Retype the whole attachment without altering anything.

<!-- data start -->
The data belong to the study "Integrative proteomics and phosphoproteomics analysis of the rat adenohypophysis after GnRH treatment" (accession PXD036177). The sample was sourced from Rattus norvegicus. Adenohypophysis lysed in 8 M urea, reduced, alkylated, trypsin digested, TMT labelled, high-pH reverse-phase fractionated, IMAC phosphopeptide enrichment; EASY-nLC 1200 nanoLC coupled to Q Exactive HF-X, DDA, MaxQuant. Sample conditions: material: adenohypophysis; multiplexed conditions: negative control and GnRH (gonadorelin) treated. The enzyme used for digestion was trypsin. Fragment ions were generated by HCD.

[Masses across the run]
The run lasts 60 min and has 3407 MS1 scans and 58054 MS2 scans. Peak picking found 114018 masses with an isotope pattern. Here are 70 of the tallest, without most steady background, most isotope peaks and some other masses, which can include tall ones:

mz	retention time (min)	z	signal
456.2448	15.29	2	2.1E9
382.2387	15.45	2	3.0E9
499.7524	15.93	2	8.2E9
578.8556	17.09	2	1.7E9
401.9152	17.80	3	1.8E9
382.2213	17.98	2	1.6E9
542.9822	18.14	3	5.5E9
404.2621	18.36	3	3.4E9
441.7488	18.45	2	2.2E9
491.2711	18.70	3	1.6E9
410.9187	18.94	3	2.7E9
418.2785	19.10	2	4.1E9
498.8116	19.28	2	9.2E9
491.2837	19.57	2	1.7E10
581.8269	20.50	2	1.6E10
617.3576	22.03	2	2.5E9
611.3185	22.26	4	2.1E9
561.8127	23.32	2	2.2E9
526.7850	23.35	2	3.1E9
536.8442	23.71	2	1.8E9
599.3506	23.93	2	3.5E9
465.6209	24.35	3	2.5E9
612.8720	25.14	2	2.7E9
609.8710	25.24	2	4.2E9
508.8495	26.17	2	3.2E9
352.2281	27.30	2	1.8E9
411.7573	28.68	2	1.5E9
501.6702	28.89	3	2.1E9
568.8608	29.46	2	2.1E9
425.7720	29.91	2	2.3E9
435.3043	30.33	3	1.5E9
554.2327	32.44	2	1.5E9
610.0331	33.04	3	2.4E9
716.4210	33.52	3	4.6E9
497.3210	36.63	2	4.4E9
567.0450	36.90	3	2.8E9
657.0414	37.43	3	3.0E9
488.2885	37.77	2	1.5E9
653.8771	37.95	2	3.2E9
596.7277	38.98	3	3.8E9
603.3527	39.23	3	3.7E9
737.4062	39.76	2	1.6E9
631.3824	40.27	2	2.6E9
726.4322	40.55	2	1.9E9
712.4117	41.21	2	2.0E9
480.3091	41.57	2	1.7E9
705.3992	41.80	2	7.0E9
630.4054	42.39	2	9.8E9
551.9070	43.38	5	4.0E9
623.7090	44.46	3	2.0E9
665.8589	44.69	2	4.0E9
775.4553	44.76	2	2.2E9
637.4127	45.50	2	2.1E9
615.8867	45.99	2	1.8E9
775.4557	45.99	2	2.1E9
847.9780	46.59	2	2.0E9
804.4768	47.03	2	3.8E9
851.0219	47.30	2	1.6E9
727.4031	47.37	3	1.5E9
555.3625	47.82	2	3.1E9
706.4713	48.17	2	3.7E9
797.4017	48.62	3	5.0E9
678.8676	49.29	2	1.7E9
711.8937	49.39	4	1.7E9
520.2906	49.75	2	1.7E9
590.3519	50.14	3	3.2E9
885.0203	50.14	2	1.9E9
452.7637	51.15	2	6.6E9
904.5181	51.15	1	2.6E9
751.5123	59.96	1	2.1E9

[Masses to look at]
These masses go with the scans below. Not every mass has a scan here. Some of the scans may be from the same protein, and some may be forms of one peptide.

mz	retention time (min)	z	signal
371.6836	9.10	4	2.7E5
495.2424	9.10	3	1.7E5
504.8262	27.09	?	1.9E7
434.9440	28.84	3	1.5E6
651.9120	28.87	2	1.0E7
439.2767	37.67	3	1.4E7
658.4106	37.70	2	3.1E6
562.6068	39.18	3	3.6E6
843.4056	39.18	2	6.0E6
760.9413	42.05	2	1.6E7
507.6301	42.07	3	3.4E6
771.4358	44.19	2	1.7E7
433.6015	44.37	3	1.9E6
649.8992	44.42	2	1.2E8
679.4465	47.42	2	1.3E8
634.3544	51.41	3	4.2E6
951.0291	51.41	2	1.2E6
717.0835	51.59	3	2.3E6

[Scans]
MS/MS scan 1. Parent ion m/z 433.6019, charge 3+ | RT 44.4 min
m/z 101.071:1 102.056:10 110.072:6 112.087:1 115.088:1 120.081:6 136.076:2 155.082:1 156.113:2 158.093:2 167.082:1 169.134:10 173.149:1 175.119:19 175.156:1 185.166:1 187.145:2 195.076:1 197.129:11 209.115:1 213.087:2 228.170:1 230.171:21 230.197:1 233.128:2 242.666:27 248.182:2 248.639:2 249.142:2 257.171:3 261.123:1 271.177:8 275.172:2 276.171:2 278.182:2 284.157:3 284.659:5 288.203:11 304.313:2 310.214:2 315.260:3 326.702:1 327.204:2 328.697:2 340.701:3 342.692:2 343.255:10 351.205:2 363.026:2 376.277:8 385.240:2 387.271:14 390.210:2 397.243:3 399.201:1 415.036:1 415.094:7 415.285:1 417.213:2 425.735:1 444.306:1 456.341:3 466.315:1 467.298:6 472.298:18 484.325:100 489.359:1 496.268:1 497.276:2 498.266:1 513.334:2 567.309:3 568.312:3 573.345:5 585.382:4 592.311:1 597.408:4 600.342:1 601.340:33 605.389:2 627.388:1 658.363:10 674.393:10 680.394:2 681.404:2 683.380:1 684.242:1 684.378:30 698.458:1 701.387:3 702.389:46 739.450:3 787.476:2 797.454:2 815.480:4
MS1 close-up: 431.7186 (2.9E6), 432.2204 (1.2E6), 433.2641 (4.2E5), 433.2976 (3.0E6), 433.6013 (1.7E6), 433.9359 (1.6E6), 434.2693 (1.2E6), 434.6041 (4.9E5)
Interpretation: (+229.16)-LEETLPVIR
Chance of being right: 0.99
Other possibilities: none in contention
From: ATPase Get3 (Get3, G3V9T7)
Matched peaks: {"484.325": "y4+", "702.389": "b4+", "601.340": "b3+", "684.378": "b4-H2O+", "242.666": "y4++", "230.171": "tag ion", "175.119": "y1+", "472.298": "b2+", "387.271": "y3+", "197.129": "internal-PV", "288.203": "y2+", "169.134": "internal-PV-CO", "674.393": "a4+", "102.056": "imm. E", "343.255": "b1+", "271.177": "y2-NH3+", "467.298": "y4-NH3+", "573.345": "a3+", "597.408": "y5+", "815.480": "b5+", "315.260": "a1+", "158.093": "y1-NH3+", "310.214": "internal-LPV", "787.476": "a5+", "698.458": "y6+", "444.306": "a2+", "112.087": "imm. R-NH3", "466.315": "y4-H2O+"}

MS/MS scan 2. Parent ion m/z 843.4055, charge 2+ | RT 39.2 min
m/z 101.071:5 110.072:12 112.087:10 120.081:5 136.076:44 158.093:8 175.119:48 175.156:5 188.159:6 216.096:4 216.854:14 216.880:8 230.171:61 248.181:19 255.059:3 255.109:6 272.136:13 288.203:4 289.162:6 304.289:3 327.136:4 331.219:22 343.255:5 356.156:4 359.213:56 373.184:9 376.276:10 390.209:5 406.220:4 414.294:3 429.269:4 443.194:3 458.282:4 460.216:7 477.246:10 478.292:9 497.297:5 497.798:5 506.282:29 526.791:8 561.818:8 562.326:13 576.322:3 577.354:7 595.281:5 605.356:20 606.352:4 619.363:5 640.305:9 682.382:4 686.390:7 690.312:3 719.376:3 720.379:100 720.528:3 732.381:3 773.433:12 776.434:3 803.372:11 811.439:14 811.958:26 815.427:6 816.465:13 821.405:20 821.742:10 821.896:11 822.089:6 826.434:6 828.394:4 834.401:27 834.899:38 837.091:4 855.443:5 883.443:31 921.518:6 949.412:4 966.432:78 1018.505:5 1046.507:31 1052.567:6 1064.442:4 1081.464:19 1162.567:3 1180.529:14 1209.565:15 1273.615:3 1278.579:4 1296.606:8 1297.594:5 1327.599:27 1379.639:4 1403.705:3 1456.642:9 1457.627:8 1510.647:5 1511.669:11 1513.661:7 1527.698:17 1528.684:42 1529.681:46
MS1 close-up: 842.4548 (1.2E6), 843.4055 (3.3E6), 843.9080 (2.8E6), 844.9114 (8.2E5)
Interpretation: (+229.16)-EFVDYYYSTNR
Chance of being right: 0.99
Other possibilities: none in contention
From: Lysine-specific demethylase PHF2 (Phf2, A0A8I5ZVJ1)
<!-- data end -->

The data belong to the study "Integrative proteomics and phosphoproteomics analysis of the rat adenohypophysis after GnRH treatment" (accession PXD036177). The sample was sourced from Rattus norvegicus. Adenohypophysis lysed in 8 M urea, reduced, alkylated, trypsin digested, TMT labelled, high-pH reverse-phase fractionated, IMAC phosphopeptide enrichment; EASY-nLC 1200 nanoLC coupled to Q Exactive HF-X, DDA, MaxQuant. Sample conditions: material: adenohypophysis; multiplexed conditions: negative control and GnRH (gonadorelin) treated. The enzyme used for digestion was trypsin. Fragment ions were generated by HCD.

[Masses across the run]
The run lasts 60 min and has 3407 MS1 scans and 58054 MS2 scans. Peak picking found 114018 masses with an isotope pattern. Here are 70 of the tallest, without most steady background, most isotope peaks and some other masses, which can include tall ones:

mz	retention time (min)	z	signal
456.2448	15.29	2	2.1E9
382.2387	15.45	2	3.0E9
499.7524	15.93	2	8.2E9
578.8556	17.09	2	1.7E9
401.9152	17.80	3	1.8E9
382.2213	17.98	2	1.6E9
542.9822	18.14	3	5.5E9
404.2621	18.36	3	3.4E9
441.7488	18.45	2	2.2E9
491.2711	18.70	3	1.6E9
410.9187	18.94	3	2.7E9
418.2785	19.10	2	4.1E9
498.8116	19.28	2	9.2E9
491.2837	19.57	2	1.7E10
581.8269	20.50	2	1.6E10
617.3576	22.03	2	2.5E9
611.3185	22.26	4	2.1E9
561.8127	23.32	2	2.2E9
526.7850	23.35	2	3.1E9
536.8442	23.71	2	1.8E9
599.3506	23.93	2	3.5E9
465.6209	24.35	3	2.5E9
612.8720	25.14	2	2.7E9
609.8710	25.24	2	4.2E9
508.8495	26.17	2	3.2E9
352.2281	27.30	2	1.8E9
411.7573	28.68	2	1.5E9
501.6702	28.89	3	2.1E9
568.8608	29.46	2	2.1E9
425.7720	29.91	2	2.3E9
435.3043	30.33	3	1.5E9
554.2327	32.44	2	1.5E9
610.0331	33.04	3	2.4E9
716.4210	33.52	3	4.6E9
497.3210	36.63	2	4.4E9
567.0450	36.90	3	2.8E9
657.0414	37.43	3	3.0E9
488.2885	37.77	2	1.5E9
653.8771	37.95	2	3.2E9
596.7277	38.98	3	3.8E9
603.3527	39.23	3	3.7E9
737.4062	39.76	2	1.6E9
631.3824	40.27	2	2.6E9
726.4322	40.55	2	1.9E9
712.4117	41.21	2	2.0E9
480.3091	41.57	2	1.7E9
705.3992	41.80	2	7.0E9
630.4054	42.39	2	9.8E9
551.9070	43.38	5	4.0E9
623.7090	44.46	3	2.0E9
665.8589	44.69	2	4.0E9
775.4553	44.76	2	2.2E9
637.4127	45.50	2	2.1E9
615.8867	45.99	2	1.8E9
775.4557	45.99	2	2.1E9
847.9780	46.59	2	2.0E9
804.4768	47.03	2	3.8E9
851.0219	47.30	2	1.6E9
727.4031	47.37	3	1.5E9
555.3625	47.82	2	3.1E9
706.4713	48.17	2	3.7E9
797.4017	48.62	3	5.0E9
678.8676	49.29	2	1.7E9
711.8937	49.39	4	1.7E9
520.2906	49.75	2	1.7E9
590.3519	50.14	3	3.2E9
885.0203	50.14	2	1.9E9
452.7637	51.15	2	6.6E9
904.5181	51.15	1	2.6E9
751.5123	59.96	1	2.1E9

[Masses to look at]
These masses go with the scans below. Not every mass has a scan here. Some of the scans may be from the same protein, and some may be forms of one peptide.

mz	retention time (min)	z	signal
371.6836	9.10	4	2.7E5
495.2424	9.10	3	1.7E5
504.8262	27.09	?	1.9E7
434.9440	28.84	3	1.5E6
651.9120	28.87	2	1.0E7
439.2767	37.67	3	1.4E7
658.4106	37.70	2	3.1E6
562.6068	39.18	3	3.6E6
843.4056	39.18	2	6.0E6
760.9413	42.05	2	1.6E7
507.6301	42.07	3	3.4E6
771.4358	44.19	2	1.7E7
433.6015	44.37	3	1.9E6
649.8992	44.42	2	1.2E8
679.4465	47.42	2	1.3E8
634.3544	51.41	3	4.2E6
951.0291	51.41	2	1.2E6
717.0835	51.59	3	2.3E6

[Scans]
MS/MS scan 1. Parent ion m/z 433.6019, charge 3+ | RT 44.4 min
m/z 101.071:1 102.056:10 110.072:6 112.087:1 115.088:1 120.081:6 136.076:2 155.082:1 156.113:2 158.093:2 167.082:1 169.134:10 173.149:1 175.119:19 175.156:1 185.166:1 187.145:2 195.076:1 197.129:11 209.115:1 213.087:2 228.170:1 230.171:21 230.197:1 233.128:2 242.666:27 248.182:2 248.639:2 249.142:2 257.171:3 261.123:1 271.177:8 275.172:2 276.171:2 278.182:2 284.157:3 284.659:5 288.203:11 304.313:2 310.214:2 315.260:3 326.702:1 327.204:2 328.697:2 340.701:3 342.692:2 343.255:10 351.205:2 363.026:2 376.277:8 385.240:2 387.271:14 390.210:2 397.243:3 399.201:1 415.036:1 415.094:7 415.285:1 417.213:2 425.735:1 444.306:1 456.341:3 466.315:1 467.298:6 472.298:18 484.325:100 489.359:1 496.268:1 497.276:2 498.266:1 513.334:2 567.309:3 568.312:3 573.345:5 585.382:4 592.311:1 597.408:4 600.342:1 601.340:33 605.389:2 627.388:1 658.363:10 674.393:10 680.394:2 681.404:2 683.380:1 684.242:1 684.378:30 698.458:1 701.387:3 702.389:46 739.450:3 787.476:2 797.454:2 815.480:4
MS1 close-up: 431.7186 (2.9E6), 432.2204 (1.2E6), 433.2641 (4.2E5), 433.2976 (3.0E6), 433.6013 (1.7E6), 433.9359 (1.6E6), 434.2693 (1.2E6), 434.6041 (4.9E5)
Interpretation: (+229.16)-LEETLPVIR
Chance of being right: 0.99
Other possibilities: none in contention
From: ATPase Get3 (Get3, G3V9T7)
Matched peaks: {"484.325": "y4+", "702.389": "b4+", "601.340": "b3+", "684.378": "b4-H2O+", "242.666": "y4++", "230.171": "tag ion", "175.119": "y1+", "472.298": "b2+", "387.271": "y3+", "197.129": "internal-PV", "288.203": "y2+", "169.134": "internal-PV-CO", "674.393": "a4+", "102.056": "imm. E", "343.255": "b1+", "271.177": "y2-NH3+", "467.298": "y4-NH3+", "573.345": "a3+", "597.408": "y5+", "815.480": "b5+", "315.260": "a1+", "158.093": "y1-NH3+", "310.214": "internal-LPV", "787.476": "a5+", "698.458": "y6+", "444.306": "a2+", "112.087": "imm. R-NH3", "466.315": "y4-H2O+"}

MS/MS scan 2. Parent ion m/z 843.4055, charge 2+ | RT 39.2 min
m/z 101.071:5 110.072:12 112.087:10 120.081:5 136.076:44 158.093:8 175.119:48 175.156:5 188.159:6 216.096:4 216.854:14 216.880:8 230.171:61 248.181:19 255.059:3 255.109:6 272.136:13 288.203:4 289.162:6 304.289:3 327.136:4 331.219:22 343.255:5 356.156:4 359.213:56 373.184:9 376.276:10 390.209:5 406.220:4 414.294:3 429.269:4 443.194:3 458.282:4 460.216:7 477.246:10 478.292:9 497.297:5 497.798:5 506.282:29 526.791:8 561.818:8 562.326:13 576.322:3 577.354:7 595.281:5 605.356:20 606.352:4 619.363:5 640.305:9 682.382:4 686.390:7 690.312:3 719.376:3 720.379:100 720.528:3 732.381:3 773.433:12 776.434:3 803.372:11 811.439:14 811.958:26 815.427:6 816.465:13 821.405:20 821.742:10 821.896:11 822.089:6 826.434:6 828.394:4 834.401:27 834.899:38 837.091:4 855.443:5 883.443:31 921.518:6 949.412:4 966.432:78 1018.505:5 1046.507:31 1052.567:6 1064.442:4 1081.464:19 1162.567:3 1180.529:14 1209.565:15 1273.615:3 1278.579:4 1296.606:8 1297.594:5 1327.599:27 1379.639:4 1403.705:3 1456.642:9 1457.627:8 1510.647:5 1511.669:11 1513.661:7 1527.698:17 1528.684:42 1529.681:46
MS1 close-up: 842.4548 (1.2E6), 843.4055 (3.3E6), 843.9080 (2.8E6), 844.9114 (8.2E5)
Interpretation: (+229.16)-EFVDYYYSTNR
Chance of being right: 0.99
Other possibilities: none in contention
From: Lysine-specific demethylase PHF2 (Phf2, A0A8I5ZVJ1)